Wind farms are useless, says Duke
The Duke of Edinburgh has made a fierce attack on wind farms, describing them as “absolutely useless”.
In a withering assault on the onshore wind turbine industry, the Duke said the farms were “a disgrace”.
He also criticised the industry’s reliance on subsidies from electricity customers, claimed wind farms would “never work” and accused people who support them of believing in a “fairy tale”.
The Duke’s comments will be seized upon by the burgeoning lobby who say wind farms are ruining the countryside and forcing up energy bills.
Criticism of their effect on the environment has mounted, with The Sunday Telegraph disclosing today that turbines are being switched off during strong winds following complaints about their noise.
The Duke’s views are politically charged, as they put him at odds with the Government’s policy significantly to increase the amount of electricity generated by wind turbines.
The country has 3,421 turbines — 2,941 of them onshore — with another 4,500 expected to be built under plans for wind power to play a more important role in providing Britain’s energy.
Chris Huhne, the Energy Secretary, last month called opponents of the plans “curmudgeons and fault-finders” and described turbines as “elegant” and “beautiful”.
The Duke’s attack on the turbines, believed to be the first public insight into his views on the matter, came in a conversation with the managing director of a leading wind farm company.
When Esbjorn Wilmar, of Infinergy, which builds and operates turbines, introduced himself to the Duke at a reception in London, he found himself on the end of an outspoken attack on his industry.
“He said they were absolutely useless, completely reliant on subsidies and an absolute disgrace,” said Mr Wilmar. “I was surprised by his very frank views.”
Mr Wilmar said his attempts to argue that onshore wind farms were one of the most cost-effective forms of renewable energy received a fierce response from the Duke.
“He said, 'You don’t believe in fairy tales do you?’” said Mr Wilmar. “He said that they would never work as they need back-up capacity.”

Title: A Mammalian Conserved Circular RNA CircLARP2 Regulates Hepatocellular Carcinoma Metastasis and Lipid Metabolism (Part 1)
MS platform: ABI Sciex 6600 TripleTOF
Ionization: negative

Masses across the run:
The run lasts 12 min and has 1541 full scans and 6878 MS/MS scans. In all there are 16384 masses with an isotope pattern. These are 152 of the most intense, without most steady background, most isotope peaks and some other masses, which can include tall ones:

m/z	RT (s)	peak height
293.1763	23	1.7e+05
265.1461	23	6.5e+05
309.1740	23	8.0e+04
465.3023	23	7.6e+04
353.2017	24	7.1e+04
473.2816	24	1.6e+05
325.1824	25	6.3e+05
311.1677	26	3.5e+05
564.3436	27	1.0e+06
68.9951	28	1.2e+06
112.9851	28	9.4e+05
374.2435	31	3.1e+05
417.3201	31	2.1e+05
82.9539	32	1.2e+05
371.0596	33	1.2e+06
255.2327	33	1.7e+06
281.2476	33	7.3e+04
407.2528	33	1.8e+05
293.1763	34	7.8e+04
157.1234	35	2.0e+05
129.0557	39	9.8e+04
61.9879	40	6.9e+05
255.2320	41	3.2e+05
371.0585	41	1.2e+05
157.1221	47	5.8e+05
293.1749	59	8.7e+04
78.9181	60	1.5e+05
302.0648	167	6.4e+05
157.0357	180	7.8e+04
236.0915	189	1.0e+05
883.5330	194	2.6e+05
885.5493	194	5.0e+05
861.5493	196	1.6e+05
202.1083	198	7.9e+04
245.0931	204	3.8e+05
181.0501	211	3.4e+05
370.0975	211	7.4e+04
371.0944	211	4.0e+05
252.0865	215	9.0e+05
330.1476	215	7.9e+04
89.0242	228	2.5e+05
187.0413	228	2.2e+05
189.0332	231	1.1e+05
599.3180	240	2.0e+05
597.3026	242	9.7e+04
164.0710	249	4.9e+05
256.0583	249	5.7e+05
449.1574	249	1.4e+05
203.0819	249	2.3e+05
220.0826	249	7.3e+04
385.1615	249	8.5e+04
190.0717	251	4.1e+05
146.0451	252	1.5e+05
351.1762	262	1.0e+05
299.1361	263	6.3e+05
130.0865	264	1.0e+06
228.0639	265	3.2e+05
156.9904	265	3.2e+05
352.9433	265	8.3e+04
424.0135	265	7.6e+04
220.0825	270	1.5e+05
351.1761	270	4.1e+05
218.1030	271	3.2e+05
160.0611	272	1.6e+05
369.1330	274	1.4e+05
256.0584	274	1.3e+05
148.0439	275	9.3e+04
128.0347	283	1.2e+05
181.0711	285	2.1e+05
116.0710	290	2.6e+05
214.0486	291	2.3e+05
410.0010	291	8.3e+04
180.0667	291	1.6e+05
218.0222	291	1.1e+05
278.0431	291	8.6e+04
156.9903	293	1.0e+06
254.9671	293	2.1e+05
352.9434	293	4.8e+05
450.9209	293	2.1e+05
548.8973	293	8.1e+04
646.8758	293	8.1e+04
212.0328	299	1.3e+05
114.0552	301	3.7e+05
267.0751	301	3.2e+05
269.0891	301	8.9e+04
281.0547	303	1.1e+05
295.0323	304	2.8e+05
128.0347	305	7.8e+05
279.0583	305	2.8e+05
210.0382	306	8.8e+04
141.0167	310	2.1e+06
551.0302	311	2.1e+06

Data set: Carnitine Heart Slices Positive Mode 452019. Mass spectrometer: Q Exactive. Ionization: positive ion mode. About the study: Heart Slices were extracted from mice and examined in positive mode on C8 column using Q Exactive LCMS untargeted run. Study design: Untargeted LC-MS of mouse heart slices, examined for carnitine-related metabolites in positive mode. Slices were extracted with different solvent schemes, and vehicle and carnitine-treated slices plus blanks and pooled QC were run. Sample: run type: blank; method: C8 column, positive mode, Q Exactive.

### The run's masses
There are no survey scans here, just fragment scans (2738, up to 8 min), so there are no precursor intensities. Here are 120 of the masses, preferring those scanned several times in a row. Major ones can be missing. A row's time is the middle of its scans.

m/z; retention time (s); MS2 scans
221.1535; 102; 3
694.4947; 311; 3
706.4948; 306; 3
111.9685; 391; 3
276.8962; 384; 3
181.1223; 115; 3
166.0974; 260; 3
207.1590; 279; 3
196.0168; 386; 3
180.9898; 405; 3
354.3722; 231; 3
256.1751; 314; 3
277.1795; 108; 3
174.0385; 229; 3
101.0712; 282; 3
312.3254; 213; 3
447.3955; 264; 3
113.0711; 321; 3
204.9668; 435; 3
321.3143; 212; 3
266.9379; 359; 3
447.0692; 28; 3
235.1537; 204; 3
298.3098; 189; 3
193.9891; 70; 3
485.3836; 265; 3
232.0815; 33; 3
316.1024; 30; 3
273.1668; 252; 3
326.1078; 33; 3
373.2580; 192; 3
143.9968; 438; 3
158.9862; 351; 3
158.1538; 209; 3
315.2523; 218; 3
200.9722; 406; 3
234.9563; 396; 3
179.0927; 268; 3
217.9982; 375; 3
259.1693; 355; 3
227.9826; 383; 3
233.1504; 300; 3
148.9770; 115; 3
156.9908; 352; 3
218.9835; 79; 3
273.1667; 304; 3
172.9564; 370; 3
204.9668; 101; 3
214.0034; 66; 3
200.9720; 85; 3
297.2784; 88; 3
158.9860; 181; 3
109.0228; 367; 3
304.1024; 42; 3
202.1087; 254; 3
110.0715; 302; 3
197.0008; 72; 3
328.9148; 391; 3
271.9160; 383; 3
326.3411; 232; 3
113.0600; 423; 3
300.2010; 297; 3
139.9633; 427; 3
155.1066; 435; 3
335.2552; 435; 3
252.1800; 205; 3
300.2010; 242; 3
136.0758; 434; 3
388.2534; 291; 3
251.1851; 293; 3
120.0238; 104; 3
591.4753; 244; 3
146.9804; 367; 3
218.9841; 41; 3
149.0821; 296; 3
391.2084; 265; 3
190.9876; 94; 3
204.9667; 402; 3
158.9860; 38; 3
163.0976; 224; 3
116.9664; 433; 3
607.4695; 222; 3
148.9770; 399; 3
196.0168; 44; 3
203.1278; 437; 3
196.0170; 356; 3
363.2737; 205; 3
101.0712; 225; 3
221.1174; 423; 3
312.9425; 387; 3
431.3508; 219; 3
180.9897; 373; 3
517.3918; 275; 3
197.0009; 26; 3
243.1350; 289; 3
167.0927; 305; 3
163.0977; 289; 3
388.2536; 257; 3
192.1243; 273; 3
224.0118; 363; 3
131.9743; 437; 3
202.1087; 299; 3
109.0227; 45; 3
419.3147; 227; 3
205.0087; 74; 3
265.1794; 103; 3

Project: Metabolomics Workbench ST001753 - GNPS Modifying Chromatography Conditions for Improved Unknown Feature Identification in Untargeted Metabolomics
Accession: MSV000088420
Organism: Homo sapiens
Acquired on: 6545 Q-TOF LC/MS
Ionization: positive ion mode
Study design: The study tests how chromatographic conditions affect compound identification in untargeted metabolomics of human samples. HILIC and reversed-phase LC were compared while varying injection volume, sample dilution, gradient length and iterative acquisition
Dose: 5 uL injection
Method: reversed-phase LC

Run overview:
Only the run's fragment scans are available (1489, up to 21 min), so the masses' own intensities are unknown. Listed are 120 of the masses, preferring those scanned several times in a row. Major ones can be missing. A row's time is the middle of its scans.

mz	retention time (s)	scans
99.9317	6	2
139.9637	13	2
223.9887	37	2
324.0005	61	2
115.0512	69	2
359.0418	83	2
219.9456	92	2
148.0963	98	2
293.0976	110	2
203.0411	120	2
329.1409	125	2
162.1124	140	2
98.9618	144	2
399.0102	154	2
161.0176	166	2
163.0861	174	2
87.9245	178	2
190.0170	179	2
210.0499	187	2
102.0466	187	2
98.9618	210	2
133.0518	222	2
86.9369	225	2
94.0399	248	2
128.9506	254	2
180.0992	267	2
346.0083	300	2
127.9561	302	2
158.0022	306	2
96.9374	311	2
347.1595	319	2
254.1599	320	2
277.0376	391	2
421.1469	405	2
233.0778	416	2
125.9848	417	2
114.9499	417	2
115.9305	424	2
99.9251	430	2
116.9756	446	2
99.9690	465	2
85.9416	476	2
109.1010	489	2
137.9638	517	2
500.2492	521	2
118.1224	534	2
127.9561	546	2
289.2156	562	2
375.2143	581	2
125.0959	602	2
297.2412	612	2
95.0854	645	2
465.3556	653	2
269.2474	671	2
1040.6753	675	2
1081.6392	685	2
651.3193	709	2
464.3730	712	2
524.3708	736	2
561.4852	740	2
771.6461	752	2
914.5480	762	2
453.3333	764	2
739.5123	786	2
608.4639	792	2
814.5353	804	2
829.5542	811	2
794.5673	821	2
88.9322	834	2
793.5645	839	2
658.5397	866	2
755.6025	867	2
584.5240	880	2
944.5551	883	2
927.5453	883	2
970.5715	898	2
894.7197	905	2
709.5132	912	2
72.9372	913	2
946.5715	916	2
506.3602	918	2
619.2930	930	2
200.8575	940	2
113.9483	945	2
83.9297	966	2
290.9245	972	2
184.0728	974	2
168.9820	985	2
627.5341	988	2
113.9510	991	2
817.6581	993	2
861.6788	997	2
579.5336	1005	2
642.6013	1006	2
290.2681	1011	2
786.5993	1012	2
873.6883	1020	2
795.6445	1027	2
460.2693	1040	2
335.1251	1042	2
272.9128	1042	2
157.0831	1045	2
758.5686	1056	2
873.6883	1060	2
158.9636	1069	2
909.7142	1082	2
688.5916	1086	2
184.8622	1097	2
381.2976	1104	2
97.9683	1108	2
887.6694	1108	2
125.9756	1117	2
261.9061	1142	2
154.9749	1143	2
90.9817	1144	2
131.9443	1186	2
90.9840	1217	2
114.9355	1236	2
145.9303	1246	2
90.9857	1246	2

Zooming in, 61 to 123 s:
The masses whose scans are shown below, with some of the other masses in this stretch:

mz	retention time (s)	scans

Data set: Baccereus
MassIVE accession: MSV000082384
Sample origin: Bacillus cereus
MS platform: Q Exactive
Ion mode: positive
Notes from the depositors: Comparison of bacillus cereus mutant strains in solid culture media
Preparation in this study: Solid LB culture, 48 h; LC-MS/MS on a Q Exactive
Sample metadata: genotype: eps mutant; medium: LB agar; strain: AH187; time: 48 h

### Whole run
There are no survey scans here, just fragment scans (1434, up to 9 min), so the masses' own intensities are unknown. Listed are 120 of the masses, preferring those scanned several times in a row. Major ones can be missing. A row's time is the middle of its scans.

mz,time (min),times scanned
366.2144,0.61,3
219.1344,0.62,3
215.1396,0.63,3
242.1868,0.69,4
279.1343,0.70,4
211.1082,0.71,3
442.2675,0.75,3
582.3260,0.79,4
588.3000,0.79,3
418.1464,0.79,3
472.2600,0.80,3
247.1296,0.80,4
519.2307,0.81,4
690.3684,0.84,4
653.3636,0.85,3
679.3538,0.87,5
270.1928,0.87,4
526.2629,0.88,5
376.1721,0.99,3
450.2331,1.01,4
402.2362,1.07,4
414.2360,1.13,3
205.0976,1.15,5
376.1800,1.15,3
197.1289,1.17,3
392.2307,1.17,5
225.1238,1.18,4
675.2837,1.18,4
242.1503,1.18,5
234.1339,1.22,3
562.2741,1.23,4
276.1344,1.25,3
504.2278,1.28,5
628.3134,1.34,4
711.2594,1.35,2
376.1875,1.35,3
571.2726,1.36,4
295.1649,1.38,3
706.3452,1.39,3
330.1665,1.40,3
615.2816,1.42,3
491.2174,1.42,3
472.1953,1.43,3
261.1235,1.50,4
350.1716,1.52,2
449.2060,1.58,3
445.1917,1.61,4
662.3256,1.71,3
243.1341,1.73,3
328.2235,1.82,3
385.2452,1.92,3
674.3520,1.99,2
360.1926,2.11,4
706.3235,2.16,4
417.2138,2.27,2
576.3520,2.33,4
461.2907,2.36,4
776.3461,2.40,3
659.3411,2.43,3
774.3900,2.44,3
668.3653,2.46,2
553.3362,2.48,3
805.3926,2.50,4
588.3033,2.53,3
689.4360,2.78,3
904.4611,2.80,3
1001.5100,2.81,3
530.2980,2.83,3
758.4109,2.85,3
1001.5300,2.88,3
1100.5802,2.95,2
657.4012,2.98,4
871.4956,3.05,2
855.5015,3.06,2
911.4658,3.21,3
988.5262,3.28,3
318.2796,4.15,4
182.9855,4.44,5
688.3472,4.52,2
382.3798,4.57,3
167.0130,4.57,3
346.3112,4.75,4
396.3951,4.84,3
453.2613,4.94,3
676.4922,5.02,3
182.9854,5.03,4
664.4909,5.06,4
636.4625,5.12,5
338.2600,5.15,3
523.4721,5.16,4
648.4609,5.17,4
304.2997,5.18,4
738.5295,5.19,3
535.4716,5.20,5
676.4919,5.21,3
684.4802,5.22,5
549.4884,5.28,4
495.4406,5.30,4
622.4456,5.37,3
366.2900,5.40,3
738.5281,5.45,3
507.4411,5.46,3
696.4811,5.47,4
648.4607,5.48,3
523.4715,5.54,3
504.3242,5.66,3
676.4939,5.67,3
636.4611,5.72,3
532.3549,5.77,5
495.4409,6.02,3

One of the main arguments of the anti-wind farm lobby is that because turbines do not produce electricity without wind, there is still a need for other ways to generate power.
Their proponents argue that it is possible to build “pump storage” schemes, which would use excess energy from wind power to pump water into reservoirs to generate further electricity in times of high demand and low supply.
It emerged last year that electricity customers are paying an average of £90 a year to subsidise wind farms and other forms of renewable energy as part of a government scheme to meet carbon-reduction targets.
Mr Wilmar said one of the main reasons the Duke thought onshore wind farms to be “a very bad idea” was their reliance on such subsidies.
The generous financial incentives being offered to green energy developers have led landowners to look to build wind farms on their estates, including the Duke of Gloucester, the Queen’s cousin.
Prince Philip, however, said he would never consider allowing his land to be used for turbines, which can be up to 410ft tall, and he bemoaned their impact on the countryside.
Mr Wilmar said: “I suggested to him to put them on his estate, and he said, 'You stay away from my estate young man’.
“He said he thought that they’re not nice at all for the landscape.”
The Duke’s comments echo complaints made by his son, the Prince of Wales, who has refused to have any built on Duchy of Cornwall land.
Yet a turbine will be erected opposite the Castle of Mey in Caithness, where he stays for a week every August, if a farmer succeeds in gaining planning permission from Highland Council.
While they are opposed to onshore wind farms, the Royal family stands to earn millions of pounds from those placed offshore.
Last year, the Crown Estate, the £7billion land and property portfolio, approved an increase in the number of sites around the coast of England. The Crown Estate owns almost all of the seabed off Britain’s 7,700-mile coastline.
Experts predict that the growth in offshore wind farms could be worth £250million a year. Britain has 436 offshore turbines, but within a decade that number will reach nearly 7,000. From 2013, the Royal family’s Civil List payments will be replaced, and instead they will receive 15 per cent of the Crown Estate’s profits, although the Queen, the Duke, the Prince of Wales and other members of the family do not have any say over how the estate makes its money.
Mr Wilmar was at a reception last week in Chelsea, west London, marking the 70th anniversary of the Council of Christians and Jews at which the Queen and Duke were guests of honour.
The Dutch businessman’s company describes itself as committed to preserving the planet. Infinergy, which is a subsidiary of the Dutch firm KDE Energy, is planning to build on a number of sites across the country, from the north of Scotland to Totnes in Devon.
Mr Wilmar claims that onshore turbines are less reliant on subsidies and more cost-effective than those built in the sea. “If you go offshore it costs you twice as much as being on-shore because you have to lay foundations in the sea,” he said. “It’s very expensive for very obvious reasons.”
Two-thirds of the country’s wind turbines are owned by foreign companies, which are estimated to reap £500million a year in subsidies.
A spokesman for the Duke said that Buckingham Palace would not comment about a private conversation.